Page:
traverselegal - October 10, 2013 - Copyright Infringement on the Internet, Copyright Law, Internet Copyright Infringement
Matt: Hi, it’s Matt Plessner, and welcome to another installment of Copyright Law Radio. Today we are going to be talking about something that has kind of been a controversy on and off for quite some time. A while back in the earl 2000’s, sites came up like Napster, Morpheus and Grokster and stuff like that where you could download music for free. And of course, many artists didn’t like this and started pressing charges against even individuals. Now, stuff like this is still going on with certain sites and people are getting persecuted for this. We’re going to be talking about how you could avoid having this happen, and if it does happen to you, how does it happen, first of all, and what can be done about it most importantly. To talk to us about this today, we’re speaking with Attorney At Law Mark Clark from the Traverse Legal office of Traverse City, MI. Mark, thanks again for joining us.
Mark: You’re welcome, Matt, it’s always a pleasure to be here with you.
Matt: Now, if this happens to you, let’s just talk about how it happens. How does it happen, first of all?
Mark: Well Matt, being accused of copyright infringement can happen in a number of different ways. In the earlier days, as you were talking about, somebody could be accused of copyright infringement from either illegally downloading music or even illegally downloading a movie, say through Bit Torrent or a similar site. And you might get a, or receive a, threatening letter if they’ve identified you, and you might even, in earlier days, have been sued individually as an example to other to stay away from it. But what is happening currently is that the artists and the attorneys who represent them are no longer simply filing lawsuits against a named individual or an IP address, and including just a single individual. What they are dong is what is known now in the industry as filing suits by the copyright trolls, or “copyright trolling.” And this envisions that a law firm or an attorney on behalf of a recording artist or a movie studio, for instance, will go after and identify IP addresses that have illegally downloaded a song or a movie and gathered a number of IP addresses in one jurisdiction and file suit against a “John Doe,” called a “John Doe Lawsuit,” identifying maybe 10, 20, 100 or more IP addresses. And then what they’ll do is to send a subpoena out to the cable company or internet service provider as the case may be and say, “Who’s on the account for this IP address?” And then, at a later stage, you’ll receive a letter as the IP account holder saying “we’ve identified you as somebody we believe has downloaded a movie,” and they will go ahead and say “we’re going to name you by name in this lawsuit unless you pay us X amount of money to resolve these claims.” And again, the industry calls it “Copyright Troll Litigation,” and it’s really an extortion game, because you as the IP address holder may have valid defenses to say, first and foremost, “I didn’t do it, and I don’t know who did it, and someone who is using my IP address could have illegally downloaded it,” but the problem is that, in order to defend yourself, you’re going to have to pay a significant money in legal fees to do that.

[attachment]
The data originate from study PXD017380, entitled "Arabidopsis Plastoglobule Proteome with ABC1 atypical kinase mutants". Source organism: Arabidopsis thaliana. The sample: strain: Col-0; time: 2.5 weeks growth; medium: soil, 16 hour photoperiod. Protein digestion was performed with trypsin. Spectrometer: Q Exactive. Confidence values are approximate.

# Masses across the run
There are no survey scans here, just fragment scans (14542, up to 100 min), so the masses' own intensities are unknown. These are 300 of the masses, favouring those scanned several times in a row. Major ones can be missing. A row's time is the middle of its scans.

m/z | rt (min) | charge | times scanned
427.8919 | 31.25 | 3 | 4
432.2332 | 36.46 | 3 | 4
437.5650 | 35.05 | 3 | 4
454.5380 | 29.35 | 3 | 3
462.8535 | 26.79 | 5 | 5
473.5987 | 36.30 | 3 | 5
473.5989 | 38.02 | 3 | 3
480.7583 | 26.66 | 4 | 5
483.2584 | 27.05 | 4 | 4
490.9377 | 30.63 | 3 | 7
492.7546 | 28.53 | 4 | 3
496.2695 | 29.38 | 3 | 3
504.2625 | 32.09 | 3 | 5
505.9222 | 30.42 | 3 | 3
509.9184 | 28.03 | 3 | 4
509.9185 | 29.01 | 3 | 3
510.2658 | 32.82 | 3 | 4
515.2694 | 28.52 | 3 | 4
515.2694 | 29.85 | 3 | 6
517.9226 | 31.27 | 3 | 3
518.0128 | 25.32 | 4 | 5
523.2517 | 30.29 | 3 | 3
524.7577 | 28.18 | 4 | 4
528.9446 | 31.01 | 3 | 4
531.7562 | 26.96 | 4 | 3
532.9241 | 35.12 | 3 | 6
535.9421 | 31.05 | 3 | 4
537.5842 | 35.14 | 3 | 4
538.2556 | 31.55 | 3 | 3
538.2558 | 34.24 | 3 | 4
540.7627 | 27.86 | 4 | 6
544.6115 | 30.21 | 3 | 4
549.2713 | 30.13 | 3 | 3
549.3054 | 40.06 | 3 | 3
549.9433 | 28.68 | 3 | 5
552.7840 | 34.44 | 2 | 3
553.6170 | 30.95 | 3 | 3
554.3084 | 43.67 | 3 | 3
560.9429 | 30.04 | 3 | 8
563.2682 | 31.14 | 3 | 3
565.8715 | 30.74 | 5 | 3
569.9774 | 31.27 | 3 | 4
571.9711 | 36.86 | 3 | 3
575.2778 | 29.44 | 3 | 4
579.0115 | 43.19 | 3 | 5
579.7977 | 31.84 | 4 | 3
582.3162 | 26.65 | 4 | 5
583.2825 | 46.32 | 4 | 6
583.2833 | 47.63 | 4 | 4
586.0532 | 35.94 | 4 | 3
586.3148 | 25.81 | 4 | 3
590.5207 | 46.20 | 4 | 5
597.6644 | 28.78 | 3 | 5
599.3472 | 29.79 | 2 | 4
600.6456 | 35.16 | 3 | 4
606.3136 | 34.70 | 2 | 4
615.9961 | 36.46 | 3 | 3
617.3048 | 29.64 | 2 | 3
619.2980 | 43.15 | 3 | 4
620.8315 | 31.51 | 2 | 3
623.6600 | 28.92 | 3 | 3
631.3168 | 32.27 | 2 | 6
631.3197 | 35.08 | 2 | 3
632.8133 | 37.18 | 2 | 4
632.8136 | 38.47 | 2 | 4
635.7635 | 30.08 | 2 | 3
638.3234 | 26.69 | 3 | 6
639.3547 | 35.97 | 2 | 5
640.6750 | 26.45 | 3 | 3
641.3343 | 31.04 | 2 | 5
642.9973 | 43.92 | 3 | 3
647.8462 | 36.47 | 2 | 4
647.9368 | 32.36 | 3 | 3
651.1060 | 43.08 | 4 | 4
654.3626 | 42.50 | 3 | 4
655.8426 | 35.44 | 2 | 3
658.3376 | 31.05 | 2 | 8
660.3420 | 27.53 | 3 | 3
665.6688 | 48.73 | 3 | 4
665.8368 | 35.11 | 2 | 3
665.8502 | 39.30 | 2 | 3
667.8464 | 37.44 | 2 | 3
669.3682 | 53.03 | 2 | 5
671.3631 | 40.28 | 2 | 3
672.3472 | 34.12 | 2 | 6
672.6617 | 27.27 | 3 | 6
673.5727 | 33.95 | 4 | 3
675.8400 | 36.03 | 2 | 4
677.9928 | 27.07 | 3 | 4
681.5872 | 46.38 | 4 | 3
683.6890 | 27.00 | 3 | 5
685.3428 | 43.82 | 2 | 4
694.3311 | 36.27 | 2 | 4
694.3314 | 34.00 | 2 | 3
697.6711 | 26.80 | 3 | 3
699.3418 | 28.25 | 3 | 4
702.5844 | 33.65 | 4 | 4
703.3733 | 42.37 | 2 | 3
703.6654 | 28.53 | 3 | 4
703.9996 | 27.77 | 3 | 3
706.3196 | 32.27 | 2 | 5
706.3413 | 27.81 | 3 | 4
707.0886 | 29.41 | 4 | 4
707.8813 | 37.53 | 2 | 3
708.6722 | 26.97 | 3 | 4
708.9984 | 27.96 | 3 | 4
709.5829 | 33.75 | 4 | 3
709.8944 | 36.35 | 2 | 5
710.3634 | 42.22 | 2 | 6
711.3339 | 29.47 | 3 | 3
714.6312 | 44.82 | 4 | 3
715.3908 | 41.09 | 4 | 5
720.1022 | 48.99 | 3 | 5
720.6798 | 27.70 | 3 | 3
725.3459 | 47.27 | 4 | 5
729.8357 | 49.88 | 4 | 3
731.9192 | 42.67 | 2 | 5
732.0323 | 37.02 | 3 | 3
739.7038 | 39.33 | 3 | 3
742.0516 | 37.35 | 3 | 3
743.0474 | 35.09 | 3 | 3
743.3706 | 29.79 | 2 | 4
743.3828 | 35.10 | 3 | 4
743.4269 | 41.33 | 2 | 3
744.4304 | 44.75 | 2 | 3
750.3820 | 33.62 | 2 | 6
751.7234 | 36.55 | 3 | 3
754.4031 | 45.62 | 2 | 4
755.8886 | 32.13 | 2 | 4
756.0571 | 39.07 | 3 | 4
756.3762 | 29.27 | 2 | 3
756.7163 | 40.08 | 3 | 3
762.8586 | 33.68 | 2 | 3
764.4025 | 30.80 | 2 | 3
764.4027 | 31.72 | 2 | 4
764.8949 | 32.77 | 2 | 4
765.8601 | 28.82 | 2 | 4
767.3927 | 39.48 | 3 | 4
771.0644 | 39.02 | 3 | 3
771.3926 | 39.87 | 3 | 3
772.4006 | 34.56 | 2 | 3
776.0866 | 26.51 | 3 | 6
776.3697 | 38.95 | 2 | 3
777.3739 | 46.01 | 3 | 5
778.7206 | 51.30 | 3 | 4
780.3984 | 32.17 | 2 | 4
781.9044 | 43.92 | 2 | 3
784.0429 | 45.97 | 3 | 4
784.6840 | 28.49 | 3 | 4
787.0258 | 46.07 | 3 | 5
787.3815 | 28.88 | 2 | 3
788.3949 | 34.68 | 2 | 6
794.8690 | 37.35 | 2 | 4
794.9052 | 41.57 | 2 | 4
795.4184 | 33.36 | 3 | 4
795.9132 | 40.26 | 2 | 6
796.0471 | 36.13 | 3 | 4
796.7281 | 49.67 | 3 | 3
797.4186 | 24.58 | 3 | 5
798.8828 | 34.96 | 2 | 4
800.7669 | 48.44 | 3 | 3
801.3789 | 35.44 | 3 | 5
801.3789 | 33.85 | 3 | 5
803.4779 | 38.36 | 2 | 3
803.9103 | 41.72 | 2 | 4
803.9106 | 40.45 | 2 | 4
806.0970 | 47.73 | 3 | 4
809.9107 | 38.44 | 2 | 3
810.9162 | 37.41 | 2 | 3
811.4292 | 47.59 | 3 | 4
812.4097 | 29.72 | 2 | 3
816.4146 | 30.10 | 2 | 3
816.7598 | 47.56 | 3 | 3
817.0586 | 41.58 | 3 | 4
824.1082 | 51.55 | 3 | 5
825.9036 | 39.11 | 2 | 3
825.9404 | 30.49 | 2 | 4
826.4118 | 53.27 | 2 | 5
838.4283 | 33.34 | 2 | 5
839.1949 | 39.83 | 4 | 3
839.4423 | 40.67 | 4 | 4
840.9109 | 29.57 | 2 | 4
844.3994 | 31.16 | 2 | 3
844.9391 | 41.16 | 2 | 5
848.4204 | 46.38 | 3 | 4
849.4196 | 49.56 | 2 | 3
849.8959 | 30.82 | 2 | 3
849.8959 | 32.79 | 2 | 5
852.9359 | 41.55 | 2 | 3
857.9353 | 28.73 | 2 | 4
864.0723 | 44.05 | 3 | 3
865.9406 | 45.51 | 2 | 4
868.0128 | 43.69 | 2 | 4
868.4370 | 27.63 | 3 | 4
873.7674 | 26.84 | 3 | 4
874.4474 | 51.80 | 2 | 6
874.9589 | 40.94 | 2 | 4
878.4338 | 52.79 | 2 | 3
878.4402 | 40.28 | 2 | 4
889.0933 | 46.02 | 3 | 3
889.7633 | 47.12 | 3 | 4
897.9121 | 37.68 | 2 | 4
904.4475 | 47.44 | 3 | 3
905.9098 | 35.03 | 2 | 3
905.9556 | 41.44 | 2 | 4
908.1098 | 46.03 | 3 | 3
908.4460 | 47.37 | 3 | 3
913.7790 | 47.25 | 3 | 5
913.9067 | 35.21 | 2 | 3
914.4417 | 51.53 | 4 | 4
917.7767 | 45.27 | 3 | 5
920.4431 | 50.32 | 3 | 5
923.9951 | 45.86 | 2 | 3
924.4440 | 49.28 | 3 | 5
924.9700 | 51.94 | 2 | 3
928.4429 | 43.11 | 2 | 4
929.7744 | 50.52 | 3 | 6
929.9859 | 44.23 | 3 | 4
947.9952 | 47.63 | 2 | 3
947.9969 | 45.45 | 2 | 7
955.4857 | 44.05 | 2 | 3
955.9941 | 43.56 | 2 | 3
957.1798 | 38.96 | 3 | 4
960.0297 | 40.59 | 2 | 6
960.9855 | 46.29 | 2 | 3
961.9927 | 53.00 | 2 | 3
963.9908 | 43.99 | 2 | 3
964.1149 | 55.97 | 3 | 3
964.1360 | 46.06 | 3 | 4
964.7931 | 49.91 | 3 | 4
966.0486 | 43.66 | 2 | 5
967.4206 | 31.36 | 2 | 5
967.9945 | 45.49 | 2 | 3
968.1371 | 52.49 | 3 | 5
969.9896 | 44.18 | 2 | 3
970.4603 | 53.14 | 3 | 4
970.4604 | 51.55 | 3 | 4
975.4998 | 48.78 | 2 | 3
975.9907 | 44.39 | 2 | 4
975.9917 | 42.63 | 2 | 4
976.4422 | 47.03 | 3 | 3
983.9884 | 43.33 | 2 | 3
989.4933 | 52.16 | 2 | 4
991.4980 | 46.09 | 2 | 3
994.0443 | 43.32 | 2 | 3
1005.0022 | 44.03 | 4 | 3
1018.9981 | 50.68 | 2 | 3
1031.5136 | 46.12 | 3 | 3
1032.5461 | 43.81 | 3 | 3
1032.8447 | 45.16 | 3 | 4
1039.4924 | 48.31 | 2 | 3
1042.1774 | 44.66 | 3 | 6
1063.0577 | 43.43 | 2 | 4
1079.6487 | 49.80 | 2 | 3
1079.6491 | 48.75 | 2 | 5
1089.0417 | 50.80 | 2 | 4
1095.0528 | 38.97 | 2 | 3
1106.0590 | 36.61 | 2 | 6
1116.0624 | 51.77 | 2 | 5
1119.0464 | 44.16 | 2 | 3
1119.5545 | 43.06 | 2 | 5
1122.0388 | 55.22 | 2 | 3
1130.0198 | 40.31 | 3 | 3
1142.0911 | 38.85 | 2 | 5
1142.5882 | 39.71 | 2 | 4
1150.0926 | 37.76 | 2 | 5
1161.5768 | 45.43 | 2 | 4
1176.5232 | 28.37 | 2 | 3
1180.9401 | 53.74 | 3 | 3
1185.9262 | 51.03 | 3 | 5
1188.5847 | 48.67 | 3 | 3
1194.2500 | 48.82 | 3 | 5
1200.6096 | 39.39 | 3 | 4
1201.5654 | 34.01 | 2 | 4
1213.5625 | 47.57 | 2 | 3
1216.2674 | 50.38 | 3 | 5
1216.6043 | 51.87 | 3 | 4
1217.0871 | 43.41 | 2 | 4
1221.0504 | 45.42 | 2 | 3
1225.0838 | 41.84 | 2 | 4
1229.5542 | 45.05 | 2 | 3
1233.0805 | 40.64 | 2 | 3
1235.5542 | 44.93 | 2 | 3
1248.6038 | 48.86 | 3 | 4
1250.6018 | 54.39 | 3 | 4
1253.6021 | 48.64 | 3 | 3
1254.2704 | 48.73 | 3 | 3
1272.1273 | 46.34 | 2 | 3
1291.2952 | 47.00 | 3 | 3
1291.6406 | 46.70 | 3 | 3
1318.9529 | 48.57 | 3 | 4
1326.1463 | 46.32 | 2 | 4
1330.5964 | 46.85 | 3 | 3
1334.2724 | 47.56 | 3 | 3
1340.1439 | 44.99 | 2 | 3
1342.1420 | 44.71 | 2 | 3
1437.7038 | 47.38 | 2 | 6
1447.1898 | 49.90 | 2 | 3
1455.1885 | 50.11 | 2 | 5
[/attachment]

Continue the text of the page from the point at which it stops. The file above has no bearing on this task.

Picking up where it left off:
Matt: So obviously, it sounds like the best way to prevent it is just not to do it. Pay for your music. And that, of course, is the lawful way, but take into account that this has happened to you. What should you do? What sort of action should you take besides, of course, get an attorney, what should be done?